David H. Souter:

But as I understand it, Wyeth’s argument is not this argument.

Wyeth is not saying the reason there is a conflict here is that we tried to give the kind of warning that the Vermont jury, in effect, says we should have given and the FDA didn’t allow us to do it, so that, in fact, there is a conflict between a specific rejection by the FDA of the Vermont rule and the rule that the Vermont jury applied.

Seth P. Waxman:

–Right.

David H. Souter:

As I understand it, Wyeth’s argument is: Whatever is on the label, in fact, is the standard of conflict.

It doesn’t matter whether we tried or could have tried or didn’t try.

You simply look at the label and you look at what the Vermont jury did; and if there is a — if there is a difference between them, there is a conflict.

Am I right about your argument?

Seth P. Waxman:

Yes, you are right.

Seth P. Waxman:

We — we have both an impossibility form of conflict because, in the absence of any new information or new analyses of old information, we could not make the change in advance of getting approval.

And we also have an — an objects-and-purposes form of conflict pre-emption because the Vermont jury decided on the same information that the labeling that the FDA had approved and required was unreasonably unsafe.

And we cannot have a world in which the very day after an intensive process — the FDA says you may distribute this drug, but you must use this specific language — either, A, manufacturers can just run in and change the label and ask for permission down the road; or, B, that a State jury — let’s take the easier case — a State legislature or 50 State legislatures can decide: Because you could have gone back and asked, we can impose an obligation on you that you must have done so or must have changed the labeling.

That just is inconsistent with–

David H. Souter:

Well, is it — is it strict liability or negligence?

In other words, are they saying you must have done so, or are they saying because you could have done so and didn’t you did not conform to the standard of care?

Seth P. Waxman:

–Either a negligence theory or a strict-liability theory would be pre-empted.

May I reserve the balance of my time.

John G. Roberts, Jr.:

Thank you, counsel.

Mr. Kneedler.

Edwin S. Kneedler:

Mr. Chief Justice, and may it please the Court: The State law duties on which Respondent’s tort claims are based are pre-empted because they conflict with the FDA’s determination that Phenergan injection is safe and effective under the conditions of use recommended or suggested in the labeling.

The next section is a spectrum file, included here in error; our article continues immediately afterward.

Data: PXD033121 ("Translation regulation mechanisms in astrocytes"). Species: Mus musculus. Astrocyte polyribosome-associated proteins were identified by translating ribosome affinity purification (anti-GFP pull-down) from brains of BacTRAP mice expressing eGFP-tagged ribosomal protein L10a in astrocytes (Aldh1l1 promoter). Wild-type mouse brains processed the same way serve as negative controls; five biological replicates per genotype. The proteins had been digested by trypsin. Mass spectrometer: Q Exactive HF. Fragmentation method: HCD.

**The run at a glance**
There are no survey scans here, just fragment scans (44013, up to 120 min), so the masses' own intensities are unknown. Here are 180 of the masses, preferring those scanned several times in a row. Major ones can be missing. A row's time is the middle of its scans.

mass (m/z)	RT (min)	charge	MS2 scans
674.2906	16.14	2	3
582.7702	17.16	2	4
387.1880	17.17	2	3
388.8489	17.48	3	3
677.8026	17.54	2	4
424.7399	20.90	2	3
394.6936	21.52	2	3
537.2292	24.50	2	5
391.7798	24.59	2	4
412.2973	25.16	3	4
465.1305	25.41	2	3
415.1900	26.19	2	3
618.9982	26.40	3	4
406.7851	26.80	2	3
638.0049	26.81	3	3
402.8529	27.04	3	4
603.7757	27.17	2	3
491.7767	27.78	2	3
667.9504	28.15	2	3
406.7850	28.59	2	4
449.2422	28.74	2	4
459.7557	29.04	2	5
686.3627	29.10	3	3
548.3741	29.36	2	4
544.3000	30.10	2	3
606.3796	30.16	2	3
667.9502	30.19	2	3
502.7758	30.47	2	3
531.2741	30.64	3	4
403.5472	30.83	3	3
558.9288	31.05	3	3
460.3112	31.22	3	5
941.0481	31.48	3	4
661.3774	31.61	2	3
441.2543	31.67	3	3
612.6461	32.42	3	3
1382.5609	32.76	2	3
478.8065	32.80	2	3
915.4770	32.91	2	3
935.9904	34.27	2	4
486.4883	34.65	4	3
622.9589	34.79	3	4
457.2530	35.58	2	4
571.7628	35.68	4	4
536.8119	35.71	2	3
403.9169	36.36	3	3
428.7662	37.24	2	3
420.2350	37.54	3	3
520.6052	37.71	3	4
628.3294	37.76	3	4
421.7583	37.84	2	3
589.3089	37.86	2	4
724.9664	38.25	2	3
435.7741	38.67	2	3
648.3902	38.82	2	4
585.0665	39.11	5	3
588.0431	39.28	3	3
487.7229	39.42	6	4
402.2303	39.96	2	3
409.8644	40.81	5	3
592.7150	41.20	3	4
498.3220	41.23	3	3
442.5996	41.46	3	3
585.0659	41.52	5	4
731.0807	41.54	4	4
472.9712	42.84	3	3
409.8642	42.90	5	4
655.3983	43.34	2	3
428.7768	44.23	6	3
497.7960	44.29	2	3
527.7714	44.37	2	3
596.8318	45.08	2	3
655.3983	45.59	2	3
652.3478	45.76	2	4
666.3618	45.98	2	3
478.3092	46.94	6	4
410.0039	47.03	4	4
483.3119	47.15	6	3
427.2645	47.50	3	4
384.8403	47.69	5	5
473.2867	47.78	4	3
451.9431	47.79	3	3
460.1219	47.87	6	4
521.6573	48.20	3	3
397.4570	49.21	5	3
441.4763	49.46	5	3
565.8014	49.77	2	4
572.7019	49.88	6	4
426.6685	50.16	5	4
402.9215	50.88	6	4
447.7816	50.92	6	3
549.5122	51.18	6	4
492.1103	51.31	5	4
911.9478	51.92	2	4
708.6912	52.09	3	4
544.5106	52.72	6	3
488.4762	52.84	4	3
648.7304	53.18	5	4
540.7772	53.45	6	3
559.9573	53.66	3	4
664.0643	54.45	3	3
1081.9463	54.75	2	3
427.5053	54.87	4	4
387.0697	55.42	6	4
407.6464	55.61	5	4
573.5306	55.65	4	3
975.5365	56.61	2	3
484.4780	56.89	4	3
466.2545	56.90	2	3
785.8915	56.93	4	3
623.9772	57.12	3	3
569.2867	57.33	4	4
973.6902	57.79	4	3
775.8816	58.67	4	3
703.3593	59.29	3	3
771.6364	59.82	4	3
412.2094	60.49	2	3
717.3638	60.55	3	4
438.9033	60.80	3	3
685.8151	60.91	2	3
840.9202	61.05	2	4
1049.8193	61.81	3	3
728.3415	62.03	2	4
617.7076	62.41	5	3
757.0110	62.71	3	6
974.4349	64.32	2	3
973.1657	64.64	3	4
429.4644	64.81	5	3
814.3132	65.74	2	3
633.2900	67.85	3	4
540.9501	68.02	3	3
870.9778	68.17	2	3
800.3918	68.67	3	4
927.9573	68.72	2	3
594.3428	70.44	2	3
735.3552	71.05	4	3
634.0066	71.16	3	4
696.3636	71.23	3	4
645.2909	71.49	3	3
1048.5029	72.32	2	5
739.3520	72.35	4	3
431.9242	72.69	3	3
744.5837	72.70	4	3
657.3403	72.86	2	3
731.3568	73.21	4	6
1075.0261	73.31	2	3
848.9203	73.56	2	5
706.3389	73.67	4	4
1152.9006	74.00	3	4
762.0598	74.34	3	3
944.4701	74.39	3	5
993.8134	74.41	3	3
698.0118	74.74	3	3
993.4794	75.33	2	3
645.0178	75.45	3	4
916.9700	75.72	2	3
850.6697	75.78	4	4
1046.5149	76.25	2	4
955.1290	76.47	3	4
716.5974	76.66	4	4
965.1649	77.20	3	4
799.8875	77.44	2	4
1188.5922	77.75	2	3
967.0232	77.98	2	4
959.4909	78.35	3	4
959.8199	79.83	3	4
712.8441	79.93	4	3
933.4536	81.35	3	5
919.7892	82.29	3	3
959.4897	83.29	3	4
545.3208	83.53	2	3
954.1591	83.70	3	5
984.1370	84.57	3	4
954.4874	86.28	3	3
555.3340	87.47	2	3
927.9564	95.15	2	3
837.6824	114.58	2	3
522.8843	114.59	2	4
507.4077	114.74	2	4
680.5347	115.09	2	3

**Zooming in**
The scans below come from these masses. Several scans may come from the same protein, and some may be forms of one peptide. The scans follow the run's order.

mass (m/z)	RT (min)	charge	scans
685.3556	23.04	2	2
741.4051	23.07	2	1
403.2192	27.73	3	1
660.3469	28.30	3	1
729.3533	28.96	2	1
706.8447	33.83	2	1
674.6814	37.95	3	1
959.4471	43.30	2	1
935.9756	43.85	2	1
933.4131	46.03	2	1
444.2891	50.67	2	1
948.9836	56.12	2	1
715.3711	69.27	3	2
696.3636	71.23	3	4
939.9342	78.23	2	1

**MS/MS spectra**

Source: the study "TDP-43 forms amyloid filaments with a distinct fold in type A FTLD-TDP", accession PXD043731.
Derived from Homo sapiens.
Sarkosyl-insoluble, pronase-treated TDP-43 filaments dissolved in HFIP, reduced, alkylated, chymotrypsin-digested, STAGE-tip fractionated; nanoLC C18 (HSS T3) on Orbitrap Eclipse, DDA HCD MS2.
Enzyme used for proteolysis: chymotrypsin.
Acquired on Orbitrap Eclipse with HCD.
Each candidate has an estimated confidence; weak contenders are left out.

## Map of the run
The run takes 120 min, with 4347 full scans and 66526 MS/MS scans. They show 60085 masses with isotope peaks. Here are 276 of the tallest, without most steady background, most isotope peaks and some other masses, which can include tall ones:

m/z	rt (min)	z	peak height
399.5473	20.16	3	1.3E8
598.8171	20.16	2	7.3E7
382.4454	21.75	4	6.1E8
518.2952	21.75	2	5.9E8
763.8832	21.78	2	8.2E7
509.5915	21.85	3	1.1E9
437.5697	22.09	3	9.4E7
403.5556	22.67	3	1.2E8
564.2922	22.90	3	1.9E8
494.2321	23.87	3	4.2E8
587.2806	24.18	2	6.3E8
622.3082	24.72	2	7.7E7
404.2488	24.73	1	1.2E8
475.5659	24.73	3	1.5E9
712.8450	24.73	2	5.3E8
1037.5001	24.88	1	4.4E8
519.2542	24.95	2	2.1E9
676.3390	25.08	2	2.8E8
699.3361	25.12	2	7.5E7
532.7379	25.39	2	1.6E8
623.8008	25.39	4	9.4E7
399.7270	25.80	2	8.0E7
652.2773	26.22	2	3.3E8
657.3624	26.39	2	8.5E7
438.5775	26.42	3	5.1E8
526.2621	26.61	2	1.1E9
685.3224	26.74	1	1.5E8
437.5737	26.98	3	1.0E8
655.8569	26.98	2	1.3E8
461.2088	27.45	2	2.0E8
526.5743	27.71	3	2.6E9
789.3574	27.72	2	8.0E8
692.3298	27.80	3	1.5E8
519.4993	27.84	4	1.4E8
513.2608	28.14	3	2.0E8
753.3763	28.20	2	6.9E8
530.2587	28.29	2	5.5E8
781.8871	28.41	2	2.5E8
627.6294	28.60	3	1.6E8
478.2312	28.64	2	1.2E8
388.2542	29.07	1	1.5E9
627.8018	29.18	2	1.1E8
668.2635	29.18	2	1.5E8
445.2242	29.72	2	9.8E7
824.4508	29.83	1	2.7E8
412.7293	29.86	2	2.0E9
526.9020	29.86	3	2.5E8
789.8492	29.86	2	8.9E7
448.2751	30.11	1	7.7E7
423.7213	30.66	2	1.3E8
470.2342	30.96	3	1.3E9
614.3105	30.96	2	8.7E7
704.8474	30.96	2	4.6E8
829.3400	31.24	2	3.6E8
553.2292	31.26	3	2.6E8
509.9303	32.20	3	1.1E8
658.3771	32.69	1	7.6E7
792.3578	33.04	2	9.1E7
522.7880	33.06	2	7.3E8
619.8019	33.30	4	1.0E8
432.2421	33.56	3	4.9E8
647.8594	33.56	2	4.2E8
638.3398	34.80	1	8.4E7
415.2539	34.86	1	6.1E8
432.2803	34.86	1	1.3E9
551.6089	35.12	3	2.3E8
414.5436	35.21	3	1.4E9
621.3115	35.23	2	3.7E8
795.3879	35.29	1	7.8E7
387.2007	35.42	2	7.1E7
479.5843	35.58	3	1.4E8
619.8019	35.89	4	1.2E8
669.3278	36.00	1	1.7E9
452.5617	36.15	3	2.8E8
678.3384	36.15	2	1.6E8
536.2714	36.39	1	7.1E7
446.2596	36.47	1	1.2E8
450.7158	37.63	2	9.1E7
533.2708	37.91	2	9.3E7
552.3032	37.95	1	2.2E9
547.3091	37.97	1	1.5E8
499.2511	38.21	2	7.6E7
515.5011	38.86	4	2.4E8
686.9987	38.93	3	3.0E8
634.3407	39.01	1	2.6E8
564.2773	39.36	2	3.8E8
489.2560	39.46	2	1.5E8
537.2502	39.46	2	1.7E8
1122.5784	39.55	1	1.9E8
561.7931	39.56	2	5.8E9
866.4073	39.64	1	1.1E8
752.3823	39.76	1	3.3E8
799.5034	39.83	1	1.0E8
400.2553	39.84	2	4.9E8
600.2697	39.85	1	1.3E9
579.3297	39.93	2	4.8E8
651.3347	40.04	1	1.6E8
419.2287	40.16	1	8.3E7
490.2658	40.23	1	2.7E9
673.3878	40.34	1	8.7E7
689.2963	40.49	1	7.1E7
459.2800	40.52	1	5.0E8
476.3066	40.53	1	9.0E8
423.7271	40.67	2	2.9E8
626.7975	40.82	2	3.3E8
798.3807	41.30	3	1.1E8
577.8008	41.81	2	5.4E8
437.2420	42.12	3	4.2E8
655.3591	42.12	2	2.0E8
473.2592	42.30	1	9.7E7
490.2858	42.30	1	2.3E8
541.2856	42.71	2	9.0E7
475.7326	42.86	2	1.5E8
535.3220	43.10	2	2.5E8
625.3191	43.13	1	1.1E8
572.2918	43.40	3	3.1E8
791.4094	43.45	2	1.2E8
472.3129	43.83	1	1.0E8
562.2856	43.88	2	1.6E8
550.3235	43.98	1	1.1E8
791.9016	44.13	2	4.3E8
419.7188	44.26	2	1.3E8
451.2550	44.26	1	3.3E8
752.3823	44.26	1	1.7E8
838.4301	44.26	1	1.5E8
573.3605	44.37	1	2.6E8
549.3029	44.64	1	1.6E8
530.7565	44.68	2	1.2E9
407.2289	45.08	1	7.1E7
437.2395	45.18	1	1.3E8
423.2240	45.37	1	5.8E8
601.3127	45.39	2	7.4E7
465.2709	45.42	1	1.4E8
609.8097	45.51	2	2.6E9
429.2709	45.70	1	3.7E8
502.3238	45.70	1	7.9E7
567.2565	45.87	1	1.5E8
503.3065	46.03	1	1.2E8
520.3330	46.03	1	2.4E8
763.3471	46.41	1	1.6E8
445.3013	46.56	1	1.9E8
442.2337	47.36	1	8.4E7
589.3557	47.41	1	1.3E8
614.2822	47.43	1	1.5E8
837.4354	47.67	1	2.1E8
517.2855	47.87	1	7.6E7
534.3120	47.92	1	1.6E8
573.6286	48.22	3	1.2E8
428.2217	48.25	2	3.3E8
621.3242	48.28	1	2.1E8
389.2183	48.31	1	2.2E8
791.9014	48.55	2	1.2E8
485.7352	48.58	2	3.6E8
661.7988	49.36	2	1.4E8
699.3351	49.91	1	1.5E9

Ruth Bader Ginsburg:

Mr. Kneedler, at the outset, would you clarify something that is central, I think, to this case?

Some of the briefs tell us that this represents a change of policy on the part of the FDA, that in fact the FDA once approved and said torts were — tort suits were a helpful adjunct to the FDA’s own efforts to protect consumers.

They helped because they prodded manufacturers to — to disclose risks that were either unknown or under-evaluated.

Was that once the FDA’s policy; and, if so, when did it change?

Edwin S. Kneedler:

The — the FDA, to my knowledge, has never taken the position that — that, as a general matter, a manufacturer may change a label without — without the existence of new information that justifies a revision.

The Respondents and the amici relied primarily on some snippets of rule-making proceedings and things like that in which FDA has referred to the existence of tort remedies.

But we are not arguing for the proposition that tort remedies are — are pre-empted as a general matter.

Antonin Scalia:

But when — when would there be a tort remedy?

What — what situation would you envision?

Edwin S. Kneedler:

As Mr. Waxman mentioned, if — if the State standard was the same as the Federal standard, there wouldn’t be any conflict.

And, for example, if — and not to mention the fact if there was adulteration of — of the product or if the — if the product in the box was not the same–

Antonin Scalia: